With the events of Ferguson so fresh in our memories, Selma is uncomfortable yet necessary viewing.
Tom Glasson
Published on February 13, 2015


Biopics remain very much the projects of choice for studios in 2015, subject to one clear, discernible shift. Rather than centring on the individual’s most notable achievement or moment of infamy, this current crop of films shines the light on the protagonist’s lesser known, more intimate details: the formative years or the family unit. Their subject’s fame is taken as read, serving largely as a mere precursor to, or consequence of, the film’s actual content.

In this vein, Selma is a Martin Luther King story that eschews the ‘I have a dream’ speech and begins instead with his acceptance of the 1964 Nobel Peace Prize that resulted, at least in part, because of it. The film’s name, Selma, refers to a town in Alabama from which Dr King organised a series of marches to protest the denial of constitutionally protected voting rights for African-Americans.

Segregation was, by 1965, illegal, yet in practice still found ample avenues of application in the southern states, as well as many willing supporters to maintain it — most notably the politicians, police and government officials. With a compassionate yet unenthusiastic White House refusing to back new voting rights legislation, King and his supporters drew a line in the sand and selected Selma as the staging ground for protest. What followed were beatings, shootings and even murders perpetrated by whites — both civilian and official — who seldom faced arrest and never once saw conviction.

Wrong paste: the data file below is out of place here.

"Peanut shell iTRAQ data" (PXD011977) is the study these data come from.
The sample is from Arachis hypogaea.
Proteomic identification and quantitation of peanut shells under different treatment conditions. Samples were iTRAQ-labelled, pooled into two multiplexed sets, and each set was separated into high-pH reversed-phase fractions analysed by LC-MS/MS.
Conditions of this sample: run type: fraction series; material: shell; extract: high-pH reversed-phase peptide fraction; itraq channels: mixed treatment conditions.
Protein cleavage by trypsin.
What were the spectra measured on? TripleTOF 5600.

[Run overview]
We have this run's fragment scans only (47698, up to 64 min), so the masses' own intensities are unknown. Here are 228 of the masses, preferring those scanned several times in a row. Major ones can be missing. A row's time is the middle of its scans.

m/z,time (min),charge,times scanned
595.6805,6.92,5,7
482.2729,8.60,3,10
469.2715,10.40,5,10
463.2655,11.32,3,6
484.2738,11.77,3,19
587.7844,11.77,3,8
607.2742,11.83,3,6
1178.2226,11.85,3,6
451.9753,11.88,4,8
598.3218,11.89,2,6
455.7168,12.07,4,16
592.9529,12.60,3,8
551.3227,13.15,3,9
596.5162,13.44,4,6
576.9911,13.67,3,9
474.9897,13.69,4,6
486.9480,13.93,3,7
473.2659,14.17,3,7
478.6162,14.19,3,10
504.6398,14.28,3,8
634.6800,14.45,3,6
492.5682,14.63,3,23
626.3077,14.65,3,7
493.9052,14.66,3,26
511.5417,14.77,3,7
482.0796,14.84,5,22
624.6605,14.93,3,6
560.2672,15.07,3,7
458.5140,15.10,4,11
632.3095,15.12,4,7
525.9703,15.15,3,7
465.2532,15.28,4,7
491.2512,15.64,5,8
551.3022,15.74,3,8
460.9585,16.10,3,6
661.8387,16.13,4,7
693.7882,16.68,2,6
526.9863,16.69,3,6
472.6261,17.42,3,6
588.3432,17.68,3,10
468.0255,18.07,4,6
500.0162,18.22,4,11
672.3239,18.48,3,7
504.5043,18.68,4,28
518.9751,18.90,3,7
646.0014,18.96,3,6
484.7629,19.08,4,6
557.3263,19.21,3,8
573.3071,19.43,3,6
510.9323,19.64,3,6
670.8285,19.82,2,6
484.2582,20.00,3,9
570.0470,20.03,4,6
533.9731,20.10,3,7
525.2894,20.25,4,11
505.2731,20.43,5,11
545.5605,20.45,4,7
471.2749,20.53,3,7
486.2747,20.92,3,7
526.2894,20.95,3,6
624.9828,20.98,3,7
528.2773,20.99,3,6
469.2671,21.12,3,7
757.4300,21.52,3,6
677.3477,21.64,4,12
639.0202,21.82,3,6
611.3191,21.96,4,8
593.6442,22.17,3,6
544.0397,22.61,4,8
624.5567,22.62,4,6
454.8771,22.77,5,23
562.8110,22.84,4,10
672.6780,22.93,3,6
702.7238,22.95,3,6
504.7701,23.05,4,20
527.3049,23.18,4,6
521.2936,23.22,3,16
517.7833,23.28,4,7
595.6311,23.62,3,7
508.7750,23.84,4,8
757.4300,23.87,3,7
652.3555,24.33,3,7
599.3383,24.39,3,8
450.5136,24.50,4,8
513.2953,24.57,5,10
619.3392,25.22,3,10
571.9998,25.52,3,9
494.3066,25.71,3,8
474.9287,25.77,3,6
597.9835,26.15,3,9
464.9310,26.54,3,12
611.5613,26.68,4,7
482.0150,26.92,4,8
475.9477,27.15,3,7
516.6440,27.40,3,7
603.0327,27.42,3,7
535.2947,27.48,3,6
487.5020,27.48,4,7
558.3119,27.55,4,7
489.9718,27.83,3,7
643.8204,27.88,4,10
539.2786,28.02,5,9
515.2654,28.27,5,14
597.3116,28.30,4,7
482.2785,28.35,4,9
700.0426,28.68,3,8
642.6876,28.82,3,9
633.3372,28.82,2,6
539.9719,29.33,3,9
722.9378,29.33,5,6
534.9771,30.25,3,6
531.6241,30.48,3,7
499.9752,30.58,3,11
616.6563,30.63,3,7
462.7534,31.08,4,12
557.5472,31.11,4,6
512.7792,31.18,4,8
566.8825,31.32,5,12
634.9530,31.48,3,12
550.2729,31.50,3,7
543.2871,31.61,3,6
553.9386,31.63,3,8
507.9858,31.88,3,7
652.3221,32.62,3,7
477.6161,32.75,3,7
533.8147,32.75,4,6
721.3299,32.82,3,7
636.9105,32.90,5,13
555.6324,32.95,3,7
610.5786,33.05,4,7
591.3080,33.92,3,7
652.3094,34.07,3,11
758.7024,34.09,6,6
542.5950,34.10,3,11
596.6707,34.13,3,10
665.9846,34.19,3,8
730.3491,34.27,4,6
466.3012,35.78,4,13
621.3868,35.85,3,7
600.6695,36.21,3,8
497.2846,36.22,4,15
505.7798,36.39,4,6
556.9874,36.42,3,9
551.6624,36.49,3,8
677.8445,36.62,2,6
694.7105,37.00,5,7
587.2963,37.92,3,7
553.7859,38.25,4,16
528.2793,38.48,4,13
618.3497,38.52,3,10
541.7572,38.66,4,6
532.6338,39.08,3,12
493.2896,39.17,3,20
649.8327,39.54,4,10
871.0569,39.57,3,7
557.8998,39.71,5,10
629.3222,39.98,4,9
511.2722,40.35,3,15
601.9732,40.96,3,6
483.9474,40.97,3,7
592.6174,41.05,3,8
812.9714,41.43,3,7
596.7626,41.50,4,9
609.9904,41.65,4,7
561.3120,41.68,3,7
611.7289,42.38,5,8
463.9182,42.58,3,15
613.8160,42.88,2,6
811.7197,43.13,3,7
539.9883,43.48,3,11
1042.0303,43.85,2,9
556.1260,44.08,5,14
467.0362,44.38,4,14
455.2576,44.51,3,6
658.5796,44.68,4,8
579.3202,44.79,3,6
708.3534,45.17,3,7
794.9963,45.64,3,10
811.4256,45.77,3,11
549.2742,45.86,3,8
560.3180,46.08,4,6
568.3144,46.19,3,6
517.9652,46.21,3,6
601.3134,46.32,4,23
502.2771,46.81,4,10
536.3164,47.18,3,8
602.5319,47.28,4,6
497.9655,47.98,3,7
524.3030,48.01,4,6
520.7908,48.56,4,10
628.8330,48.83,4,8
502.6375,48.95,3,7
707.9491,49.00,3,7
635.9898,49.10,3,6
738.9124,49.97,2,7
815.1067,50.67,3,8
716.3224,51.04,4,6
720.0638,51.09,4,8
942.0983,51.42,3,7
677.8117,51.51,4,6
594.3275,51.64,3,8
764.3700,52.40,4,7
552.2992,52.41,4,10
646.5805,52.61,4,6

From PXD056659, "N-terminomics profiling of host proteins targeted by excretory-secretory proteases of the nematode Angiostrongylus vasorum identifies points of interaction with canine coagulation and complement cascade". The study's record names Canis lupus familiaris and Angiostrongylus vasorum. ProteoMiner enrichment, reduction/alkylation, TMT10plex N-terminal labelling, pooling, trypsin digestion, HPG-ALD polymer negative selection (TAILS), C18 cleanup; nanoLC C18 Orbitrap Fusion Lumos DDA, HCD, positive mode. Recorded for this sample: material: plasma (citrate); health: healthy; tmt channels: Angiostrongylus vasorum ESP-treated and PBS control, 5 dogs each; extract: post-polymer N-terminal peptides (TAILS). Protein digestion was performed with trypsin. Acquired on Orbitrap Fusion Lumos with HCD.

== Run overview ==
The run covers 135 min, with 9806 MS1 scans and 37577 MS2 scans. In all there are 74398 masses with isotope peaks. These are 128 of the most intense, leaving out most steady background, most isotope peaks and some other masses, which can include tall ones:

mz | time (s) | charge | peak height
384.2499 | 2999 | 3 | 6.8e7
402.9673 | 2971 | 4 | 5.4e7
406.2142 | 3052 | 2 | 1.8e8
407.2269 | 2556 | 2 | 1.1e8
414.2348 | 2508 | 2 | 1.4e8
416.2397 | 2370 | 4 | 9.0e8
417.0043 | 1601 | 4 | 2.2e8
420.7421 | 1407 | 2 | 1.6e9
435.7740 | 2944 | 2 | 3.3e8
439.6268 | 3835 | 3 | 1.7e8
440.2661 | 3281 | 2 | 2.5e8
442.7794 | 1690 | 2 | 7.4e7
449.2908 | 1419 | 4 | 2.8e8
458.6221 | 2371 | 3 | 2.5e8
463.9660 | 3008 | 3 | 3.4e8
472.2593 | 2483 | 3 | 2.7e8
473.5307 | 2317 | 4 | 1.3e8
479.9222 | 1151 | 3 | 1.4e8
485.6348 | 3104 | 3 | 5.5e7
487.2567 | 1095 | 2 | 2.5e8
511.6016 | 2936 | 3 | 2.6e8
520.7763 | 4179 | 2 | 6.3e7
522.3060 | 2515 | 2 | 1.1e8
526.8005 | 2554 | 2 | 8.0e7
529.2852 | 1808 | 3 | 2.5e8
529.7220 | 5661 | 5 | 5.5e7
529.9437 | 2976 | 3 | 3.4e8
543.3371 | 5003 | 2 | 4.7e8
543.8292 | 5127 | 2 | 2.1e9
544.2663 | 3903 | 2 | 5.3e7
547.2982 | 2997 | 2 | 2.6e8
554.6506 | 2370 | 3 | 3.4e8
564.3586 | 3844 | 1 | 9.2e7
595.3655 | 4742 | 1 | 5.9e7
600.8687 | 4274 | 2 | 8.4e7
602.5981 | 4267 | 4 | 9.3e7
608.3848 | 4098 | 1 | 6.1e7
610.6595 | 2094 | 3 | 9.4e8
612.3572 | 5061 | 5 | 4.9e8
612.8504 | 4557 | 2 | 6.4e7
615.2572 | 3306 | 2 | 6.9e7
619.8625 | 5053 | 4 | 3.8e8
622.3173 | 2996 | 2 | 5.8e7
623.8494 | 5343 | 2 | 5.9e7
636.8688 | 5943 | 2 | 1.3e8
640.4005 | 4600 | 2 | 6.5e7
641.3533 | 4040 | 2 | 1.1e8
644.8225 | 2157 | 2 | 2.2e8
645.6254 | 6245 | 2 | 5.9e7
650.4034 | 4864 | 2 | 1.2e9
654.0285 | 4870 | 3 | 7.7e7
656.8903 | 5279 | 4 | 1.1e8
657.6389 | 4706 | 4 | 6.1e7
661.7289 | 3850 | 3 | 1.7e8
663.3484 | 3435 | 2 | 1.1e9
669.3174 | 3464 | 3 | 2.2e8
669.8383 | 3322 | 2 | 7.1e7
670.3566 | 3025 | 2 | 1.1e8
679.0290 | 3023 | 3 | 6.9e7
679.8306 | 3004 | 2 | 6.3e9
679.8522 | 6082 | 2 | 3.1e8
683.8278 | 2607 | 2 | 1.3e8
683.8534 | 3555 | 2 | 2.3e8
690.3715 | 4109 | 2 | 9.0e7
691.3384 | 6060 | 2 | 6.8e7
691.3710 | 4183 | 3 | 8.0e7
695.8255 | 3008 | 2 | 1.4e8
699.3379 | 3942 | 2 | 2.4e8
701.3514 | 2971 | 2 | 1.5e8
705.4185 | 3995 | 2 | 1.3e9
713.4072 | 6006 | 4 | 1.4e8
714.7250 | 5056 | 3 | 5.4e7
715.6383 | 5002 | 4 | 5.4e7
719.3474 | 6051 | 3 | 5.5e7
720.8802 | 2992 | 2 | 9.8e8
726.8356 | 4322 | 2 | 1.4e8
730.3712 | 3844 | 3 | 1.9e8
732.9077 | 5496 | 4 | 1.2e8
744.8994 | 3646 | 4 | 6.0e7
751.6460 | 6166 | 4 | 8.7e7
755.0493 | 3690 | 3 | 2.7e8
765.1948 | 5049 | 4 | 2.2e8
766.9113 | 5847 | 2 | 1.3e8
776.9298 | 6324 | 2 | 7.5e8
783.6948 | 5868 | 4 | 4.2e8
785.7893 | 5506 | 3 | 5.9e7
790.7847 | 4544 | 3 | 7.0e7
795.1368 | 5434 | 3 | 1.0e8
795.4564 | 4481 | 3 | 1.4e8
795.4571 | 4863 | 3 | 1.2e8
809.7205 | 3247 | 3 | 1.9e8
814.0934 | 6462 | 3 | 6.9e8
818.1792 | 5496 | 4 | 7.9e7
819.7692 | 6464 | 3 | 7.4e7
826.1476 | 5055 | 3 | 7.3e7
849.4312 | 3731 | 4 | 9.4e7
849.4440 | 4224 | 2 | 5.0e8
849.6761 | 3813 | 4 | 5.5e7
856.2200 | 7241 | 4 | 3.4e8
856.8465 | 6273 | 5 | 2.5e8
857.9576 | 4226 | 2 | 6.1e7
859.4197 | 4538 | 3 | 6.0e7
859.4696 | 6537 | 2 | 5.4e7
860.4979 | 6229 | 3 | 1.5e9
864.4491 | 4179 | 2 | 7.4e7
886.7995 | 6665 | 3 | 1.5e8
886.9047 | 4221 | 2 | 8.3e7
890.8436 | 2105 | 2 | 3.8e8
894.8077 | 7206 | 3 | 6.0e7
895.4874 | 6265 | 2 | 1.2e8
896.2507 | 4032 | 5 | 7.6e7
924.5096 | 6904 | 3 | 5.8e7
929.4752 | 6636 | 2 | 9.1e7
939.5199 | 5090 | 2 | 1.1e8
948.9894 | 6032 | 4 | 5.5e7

It all makes for very uncomfortable yet necessary viewing. Selma fills you with an anger borne not only of the injustices depicted but of the knowledge that more than half a century later they remain far from resolved. It’s impossible not to draw comparisons with Ferguson, and in that sense Selma is as timely as it is challenging.

The standout is, of course, David Oyelowo in the lead role. His recent run of films — including The Butler, Lincoln and Red Tails — have all explored racial discrimination, yet it’s in Selma where the intolerance feels most raw, the inequity most glaring. With a near-flawless accent and remarkable physical similarity, Oyelowo magnificently captures King's extraordinary patience, discipline and eloquence. The civil rights leader's command of the language that in turn facilitated command over the thousands who flocked to hear him speak flows beautifully from this accomplished actor’s lips — each line a glowing tribute to the rhetoric that galvanised supporters and tormented presidents.

Supporting Oyelowo is an impressive cast that boasts Oprah Winfrey (who also executive produced the picture), Tom Wilkinson, Tim Roth and Carmen Ejogo as King’s stoic wife Coretta. It's an accomplished and confronting film with division at its heart, though not just between races. Internal squabbling among competing civil rights groups, political differences between state and federal leaders, the struggles within King’s family and even his own personal doubts all receive attention — a myriad of complexities and obstacles reminding us that sometimes ‘black and white issues’ are in fact the most ambiguous and impenetrable of all.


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